The directors of an elephant sanctuary told of what is done to elephants to "train" them. We've all heard enough animal cruelty stories, so I won't go into the details aside from saying that the trainers beat the elephants with two-by-fours.
Images of cruelty stay in my mind. On this day, I was particularly haunted; I couldn't lose the sickness I felt when I heard about the abuse of these noble beings. At the end of the day, I sought the comfort of nature, hiking up Mount Shasta.
I prayed to the mountain spirits for guidance as I walked up the road past the gate that closes the summit to cars in the winter because of the snow. Tall pine trees, with snowbanks at their feet, lined both sides of the road. Though the sun shone brightly, the air still held the chill of winter. I walked, taking in some of the beauty, but the images of the elephants being beaten kept replaying in my head and I was crying.
What's Love Got To Do With It?
The director had said the trainers "love" their elephants. "How could they treat them that way?" I asked the sacred mountain. My question expanded to, "How can people do all the awful things they do to each other and to animals?"
As I climbed higher, still weeping, I began to try to feel compassion for the trainers and everyone else who resorted to violence. People who abused animals and children, and leaders who dropped bombs on other countries, were always a huge challenge for me in this practice.
Let He Who Is Without Sin Cast The First Stone
I suddenly remembered the old housetraining practice of hitting a puppy with a newspaper after the puppy had peed on the floor. You were supposed to push the puppy's nose into the urine, even if it was a long time later, and then whack the puppy with a newspaper. Most of the time, the poor puppy had no idea what this punishment was about, and it was likely to result in a dog that cringes, a "cowed" dog.
My family loved animals and yet this is what we did, because it was the approved practice. As a teenager, I did this with my new puppy. Granted, I didn't hit him hard, but I unquestioningly inflicted my superior size and strength on him through the nose-pushing and the newspaper-whacking. He cowered. I think I only did it once, not being able to stand the cringing. Nevertheless, tenderhearted as I was, I had done it.
On the sacred mountain, I received an answer to my aching questions. It's a continuum — a continuum of violence and a continuum of consciousness. I loved the puppy, yet I struck him, even if only with a newspaper. The violence of the elephant trainers was hardly comparable in the pain it inflicted, but the trainers and I were both inflicting fear and neither of us questioned this accepted practice, even though we "loved" our animals. If we had been fully in touch with our hearts, we wouldn't have done what we did.
On The Continuum: From Violence to Consciousness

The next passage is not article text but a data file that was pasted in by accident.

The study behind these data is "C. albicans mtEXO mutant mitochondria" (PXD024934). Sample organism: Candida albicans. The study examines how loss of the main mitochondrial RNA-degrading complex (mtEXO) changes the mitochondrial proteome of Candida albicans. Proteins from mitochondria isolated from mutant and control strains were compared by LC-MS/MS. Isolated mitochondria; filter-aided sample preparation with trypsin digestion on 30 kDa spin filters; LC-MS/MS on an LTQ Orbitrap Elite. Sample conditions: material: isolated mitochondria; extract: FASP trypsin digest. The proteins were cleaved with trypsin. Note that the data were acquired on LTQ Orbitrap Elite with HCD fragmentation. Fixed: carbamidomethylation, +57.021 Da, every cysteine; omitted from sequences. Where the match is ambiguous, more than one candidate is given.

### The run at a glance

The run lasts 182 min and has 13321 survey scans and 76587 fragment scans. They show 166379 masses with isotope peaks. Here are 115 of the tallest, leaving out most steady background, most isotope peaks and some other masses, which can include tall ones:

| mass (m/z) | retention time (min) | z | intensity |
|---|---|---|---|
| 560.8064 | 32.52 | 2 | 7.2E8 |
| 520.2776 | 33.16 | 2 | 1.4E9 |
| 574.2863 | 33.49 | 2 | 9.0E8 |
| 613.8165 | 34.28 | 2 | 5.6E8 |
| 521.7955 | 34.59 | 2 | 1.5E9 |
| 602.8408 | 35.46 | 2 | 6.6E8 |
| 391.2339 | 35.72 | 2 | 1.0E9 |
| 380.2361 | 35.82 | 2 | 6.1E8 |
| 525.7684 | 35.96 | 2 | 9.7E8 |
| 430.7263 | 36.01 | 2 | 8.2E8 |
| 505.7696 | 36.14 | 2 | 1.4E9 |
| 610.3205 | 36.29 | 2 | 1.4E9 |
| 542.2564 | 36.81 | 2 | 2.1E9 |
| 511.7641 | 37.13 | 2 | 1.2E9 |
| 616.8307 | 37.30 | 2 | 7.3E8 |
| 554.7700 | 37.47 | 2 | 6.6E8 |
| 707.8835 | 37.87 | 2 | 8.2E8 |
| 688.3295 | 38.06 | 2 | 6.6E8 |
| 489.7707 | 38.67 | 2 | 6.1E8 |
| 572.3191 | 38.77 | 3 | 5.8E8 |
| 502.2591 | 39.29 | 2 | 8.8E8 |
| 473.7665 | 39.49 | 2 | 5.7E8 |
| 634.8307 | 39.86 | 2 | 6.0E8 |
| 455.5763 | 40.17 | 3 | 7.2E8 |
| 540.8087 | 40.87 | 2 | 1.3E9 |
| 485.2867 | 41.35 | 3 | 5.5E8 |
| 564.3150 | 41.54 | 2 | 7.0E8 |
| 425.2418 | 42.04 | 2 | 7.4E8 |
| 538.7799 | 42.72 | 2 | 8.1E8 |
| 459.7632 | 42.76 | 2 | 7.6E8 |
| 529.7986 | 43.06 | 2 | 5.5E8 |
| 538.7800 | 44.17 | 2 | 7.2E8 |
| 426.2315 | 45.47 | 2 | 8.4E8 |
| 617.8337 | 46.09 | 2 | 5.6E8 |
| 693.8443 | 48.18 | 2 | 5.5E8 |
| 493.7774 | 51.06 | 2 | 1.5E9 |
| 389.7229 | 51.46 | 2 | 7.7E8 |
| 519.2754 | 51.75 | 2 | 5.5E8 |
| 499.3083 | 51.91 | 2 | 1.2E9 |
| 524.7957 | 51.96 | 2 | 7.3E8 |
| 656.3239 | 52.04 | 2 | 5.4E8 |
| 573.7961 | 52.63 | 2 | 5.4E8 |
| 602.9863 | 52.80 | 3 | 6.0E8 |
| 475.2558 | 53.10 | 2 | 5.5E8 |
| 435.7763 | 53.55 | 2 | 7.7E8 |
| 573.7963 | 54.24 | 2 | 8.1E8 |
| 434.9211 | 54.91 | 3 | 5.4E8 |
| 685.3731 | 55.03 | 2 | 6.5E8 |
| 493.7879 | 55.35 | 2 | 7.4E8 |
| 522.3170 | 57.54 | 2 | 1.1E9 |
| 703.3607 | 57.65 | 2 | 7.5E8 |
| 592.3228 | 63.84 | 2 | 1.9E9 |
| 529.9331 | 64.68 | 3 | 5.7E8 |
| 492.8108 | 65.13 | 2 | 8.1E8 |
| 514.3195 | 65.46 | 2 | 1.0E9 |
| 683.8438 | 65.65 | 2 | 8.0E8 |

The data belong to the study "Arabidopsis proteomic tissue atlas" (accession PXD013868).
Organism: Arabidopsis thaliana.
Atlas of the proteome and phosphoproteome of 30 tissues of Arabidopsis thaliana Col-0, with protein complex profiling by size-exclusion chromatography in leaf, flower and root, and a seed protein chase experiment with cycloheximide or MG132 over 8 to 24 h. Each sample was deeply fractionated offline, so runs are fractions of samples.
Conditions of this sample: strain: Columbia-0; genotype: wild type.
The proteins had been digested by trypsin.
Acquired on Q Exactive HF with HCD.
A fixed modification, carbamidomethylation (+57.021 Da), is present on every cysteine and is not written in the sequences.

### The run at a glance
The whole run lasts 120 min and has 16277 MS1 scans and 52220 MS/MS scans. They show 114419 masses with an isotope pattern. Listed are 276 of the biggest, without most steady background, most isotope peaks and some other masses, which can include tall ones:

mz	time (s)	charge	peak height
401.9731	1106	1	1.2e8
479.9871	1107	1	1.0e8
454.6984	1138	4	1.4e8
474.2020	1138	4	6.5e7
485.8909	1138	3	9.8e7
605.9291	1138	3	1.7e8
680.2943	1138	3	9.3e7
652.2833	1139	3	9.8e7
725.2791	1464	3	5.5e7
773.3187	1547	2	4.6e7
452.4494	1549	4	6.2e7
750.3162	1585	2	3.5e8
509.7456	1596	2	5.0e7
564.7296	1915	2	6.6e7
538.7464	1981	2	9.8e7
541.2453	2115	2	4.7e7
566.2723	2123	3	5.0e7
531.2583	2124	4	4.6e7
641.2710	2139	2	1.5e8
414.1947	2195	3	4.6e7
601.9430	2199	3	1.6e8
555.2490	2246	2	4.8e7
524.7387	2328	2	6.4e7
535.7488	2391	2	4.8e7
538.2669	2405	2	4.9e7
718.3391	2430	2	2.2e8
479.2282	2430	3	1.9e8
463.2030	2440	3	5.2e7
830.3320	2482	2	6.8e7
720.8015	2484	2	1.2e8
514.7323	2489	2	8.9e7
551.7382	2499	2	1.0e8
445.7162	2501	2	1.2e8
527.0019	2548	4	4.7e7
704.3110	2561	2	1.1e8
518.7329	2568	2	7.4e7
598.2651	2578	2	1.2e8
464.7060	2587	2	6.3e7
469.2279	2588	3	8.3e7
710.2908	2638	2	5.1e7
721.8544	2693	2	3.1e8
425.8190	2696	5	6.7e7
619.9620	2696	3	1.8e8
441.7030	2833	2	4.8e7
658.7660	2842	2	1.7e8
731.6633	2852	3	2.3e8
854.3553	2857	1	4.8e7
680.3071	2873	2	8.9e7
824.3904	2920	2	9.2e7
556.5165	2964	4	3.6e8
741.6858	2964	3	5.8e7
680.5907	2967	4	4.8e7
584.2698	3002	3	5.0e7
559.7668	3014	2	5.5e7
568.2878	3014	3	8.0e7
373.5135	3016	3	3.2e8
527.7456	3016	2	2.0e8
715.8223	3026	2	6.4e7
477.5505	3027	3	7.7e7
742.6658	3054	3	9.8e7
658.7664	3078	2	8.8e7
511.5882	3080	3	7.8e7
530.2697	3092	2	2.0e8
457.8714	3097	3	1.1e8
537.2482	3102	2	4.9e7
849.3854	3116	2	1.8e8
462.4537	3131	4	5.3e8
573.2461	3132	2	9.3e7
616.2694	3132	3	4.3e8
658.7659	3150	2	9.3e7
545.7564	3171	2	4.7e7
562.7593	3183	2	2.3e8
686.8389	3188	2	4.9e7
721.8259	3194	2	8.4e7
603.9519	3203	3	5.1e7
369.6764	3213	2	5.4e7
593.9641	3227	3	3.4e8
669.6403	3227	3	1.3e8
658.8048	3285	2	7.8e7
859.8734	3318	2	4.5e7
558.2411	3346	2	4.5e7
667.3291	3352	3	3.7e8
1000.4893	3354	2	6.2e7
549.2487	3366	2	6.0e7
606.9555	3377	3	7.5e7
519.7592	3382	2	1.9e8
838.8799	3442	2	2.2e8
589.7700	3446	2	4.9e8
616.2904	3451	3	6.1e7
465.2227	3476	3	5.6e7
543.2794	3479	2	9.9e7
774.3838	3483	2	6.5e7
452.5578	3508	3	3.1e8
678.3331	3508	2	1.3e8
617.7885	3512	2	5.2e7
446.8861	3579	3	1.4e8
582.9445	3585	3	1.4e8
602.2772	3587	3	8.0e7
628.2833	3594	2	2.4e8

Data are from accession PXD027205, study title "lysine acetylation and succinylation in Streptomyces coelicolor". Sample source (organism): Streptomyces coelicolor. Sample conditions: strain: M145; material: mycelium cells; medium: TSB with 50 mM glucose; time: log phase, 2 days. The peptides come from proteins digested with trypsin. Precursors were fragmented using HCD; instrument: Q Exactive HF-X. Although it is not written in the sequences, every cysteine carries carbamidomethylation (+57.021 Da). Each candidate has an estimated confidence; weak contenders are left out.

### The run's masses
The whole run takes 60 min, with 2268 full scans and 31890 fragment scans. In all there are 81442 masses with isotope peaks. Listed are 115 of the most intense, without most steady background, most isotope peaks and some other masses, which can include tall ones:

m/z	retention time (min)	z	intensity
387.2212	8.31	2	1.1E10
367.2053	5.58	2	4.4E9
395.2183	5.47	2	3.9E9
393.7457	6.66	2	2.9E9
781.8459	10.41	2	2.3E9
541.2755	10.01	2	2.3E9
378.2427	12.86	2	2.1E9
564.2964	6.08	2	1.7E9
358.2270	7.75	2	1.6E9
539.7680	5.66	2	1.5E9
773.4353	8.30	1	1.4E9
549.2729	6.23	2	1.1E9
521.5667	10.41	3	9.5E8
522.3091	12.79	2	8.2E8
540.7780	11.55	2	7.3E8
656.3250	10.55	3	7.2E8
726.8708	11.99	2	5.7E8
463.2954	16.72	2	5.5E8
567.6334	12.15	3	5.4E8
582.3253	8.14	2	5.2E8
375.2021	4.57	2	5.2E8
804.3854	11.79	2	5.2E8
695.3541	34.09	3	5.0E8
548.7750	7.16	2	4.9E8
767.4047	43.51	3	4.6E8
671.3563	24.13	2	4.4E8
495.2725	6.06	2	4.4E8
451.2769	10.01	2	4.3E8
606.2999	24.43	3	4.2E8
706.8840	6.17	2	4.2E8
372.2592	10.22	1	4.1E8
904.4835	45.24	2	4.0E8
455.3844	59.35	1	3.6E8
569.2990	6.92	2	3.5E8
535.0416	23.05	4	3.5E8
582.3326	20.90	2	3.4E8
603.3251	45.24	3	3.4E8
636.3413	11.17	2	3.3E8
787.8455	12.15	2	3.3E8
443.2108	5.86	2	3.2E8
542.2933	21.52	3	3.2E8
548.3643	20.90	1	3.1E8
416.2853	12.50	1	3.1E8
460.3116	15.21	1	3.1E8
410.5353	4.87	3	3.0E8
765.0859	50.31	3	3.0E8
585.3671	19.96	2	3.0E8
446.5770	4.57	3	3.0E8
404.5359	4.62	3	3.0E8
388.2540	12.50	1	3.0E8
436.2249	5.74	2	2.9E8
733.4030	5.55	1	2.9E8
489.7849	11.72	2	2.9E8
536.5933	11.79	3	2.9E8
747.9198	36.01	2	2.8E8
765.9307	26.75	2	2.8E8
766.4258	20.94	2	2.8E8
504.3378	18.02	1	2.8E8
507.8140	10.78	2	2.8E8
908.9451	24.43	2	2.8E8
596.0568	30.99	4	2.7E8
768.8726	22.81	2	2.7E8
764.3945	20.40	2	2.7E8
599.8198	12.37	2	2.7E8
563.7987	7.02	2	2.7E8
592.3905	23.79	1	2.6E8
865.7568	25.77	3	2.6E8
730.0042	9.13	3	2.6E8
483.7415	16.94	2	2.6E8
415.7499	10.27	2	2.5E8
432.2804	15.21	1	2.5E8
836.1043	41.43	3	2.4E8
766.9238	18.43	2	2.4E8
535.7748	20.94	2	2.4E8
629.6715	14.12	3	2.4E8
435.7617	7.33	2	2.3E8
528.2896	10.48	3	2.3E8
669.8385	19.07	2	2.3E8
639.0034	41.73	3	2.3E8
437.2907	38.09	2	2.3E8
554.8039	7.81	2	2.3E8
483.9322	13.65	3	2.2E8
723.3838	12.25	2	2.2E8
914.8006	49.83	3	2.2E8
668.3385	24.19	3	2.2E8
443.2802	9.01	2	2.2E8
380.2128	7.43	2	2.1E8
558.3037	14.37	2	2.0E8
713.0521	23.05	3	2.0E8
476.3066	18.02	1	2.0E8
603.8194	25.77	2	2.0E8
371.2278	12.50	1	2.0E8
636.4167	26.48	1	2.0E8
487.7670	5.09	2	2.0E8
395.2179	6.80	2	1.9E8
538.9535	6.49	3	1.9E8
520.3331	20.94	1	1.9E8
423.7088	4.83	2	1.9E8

As I stood above the tree line on the snowy sacred peak, I was humbled. I could no longer separate myself from the elephant trainers — an extremely unwelcome realization, to say the least. I wanted to view us as diametrically different, but the memory of the puppy told me the difference between us was only a matter of degree. All I could say was that I had realized the error of my ways and was doing my best to live with an open heart. Perhaps the trainers were, too.
In our violent culture, we are all somewhere on the continuum of violence until we consciously strive to step away from it. We are all also on the continuum of consciousness, wherever we are in our soul learning. Some of us may have learned a lot already, but we all still have much to learn.
Being An Apprentice on the Continuum of Love
As I walked back down the mountain, I felt sad and uplifted at the same time. Saddened by the damage we humans, including me, inflict in our ignorance and unconsciousness. Uplifted by a renewed sense of connection and clarity. I gave thanks to the elephants and the sacred mountain spirits for bearing their messages to me.
I saw that the continuum of consciousness is a continuum of love. Consciousness expands as the heart opens. We are all apprentices on the continuum of love. When we step onto that path, we apprentice ourselves to animals, to each other, to nature, to the universe. We are learning to open our hearts more completely to another, whether that other is an animal, a person, a tree, or a flower.
What Can I Do Today To Open My Heart?
As you integrate the lessons of unconditional love, your heart opens and one day you find you are in the flow of the universe. You look into the eyes of a cat and suddenly you feel the oneness that is always there, waiting for you, and you know with your deepest knowing that you are part of the universal whole. You know you are not alone and never will be. You know we are all connected.
We can tap into that connection simply by asking, "What can I do today to open my heart?" For the animals in your life, ask yourself, "Are there ways I can allow them to live truer to their natures? Are there things I can do to accommodate their true selves that I am not doing because it might be inconvenient for me? What can I do today to open my heart?"
©2012 by Stephanie Marohn. All Rights Reserved.
Reprinted with permission of Hampton Roads Publishing Co.
Dist. by Red Wheel Weiser. www.redwheelweiser.com
What the Animals Taught Me: Stories of Love and Healing from a Farm Animal Sanctuary
by Stephanie Marohn.
About the Author
Stephanie Marohn is a medical journalist and non-fiction writer and the author of the Healthy Mind series for Hampton Roads. In 1997, a miniature horse named Pegasus started her on the path to creating the Animal Messenger Sanctuary, a safe haven for farm animals in Sonoma County, CA. Visit her website at www.stephaniemarohn.com (Photo: Dorothy Walters)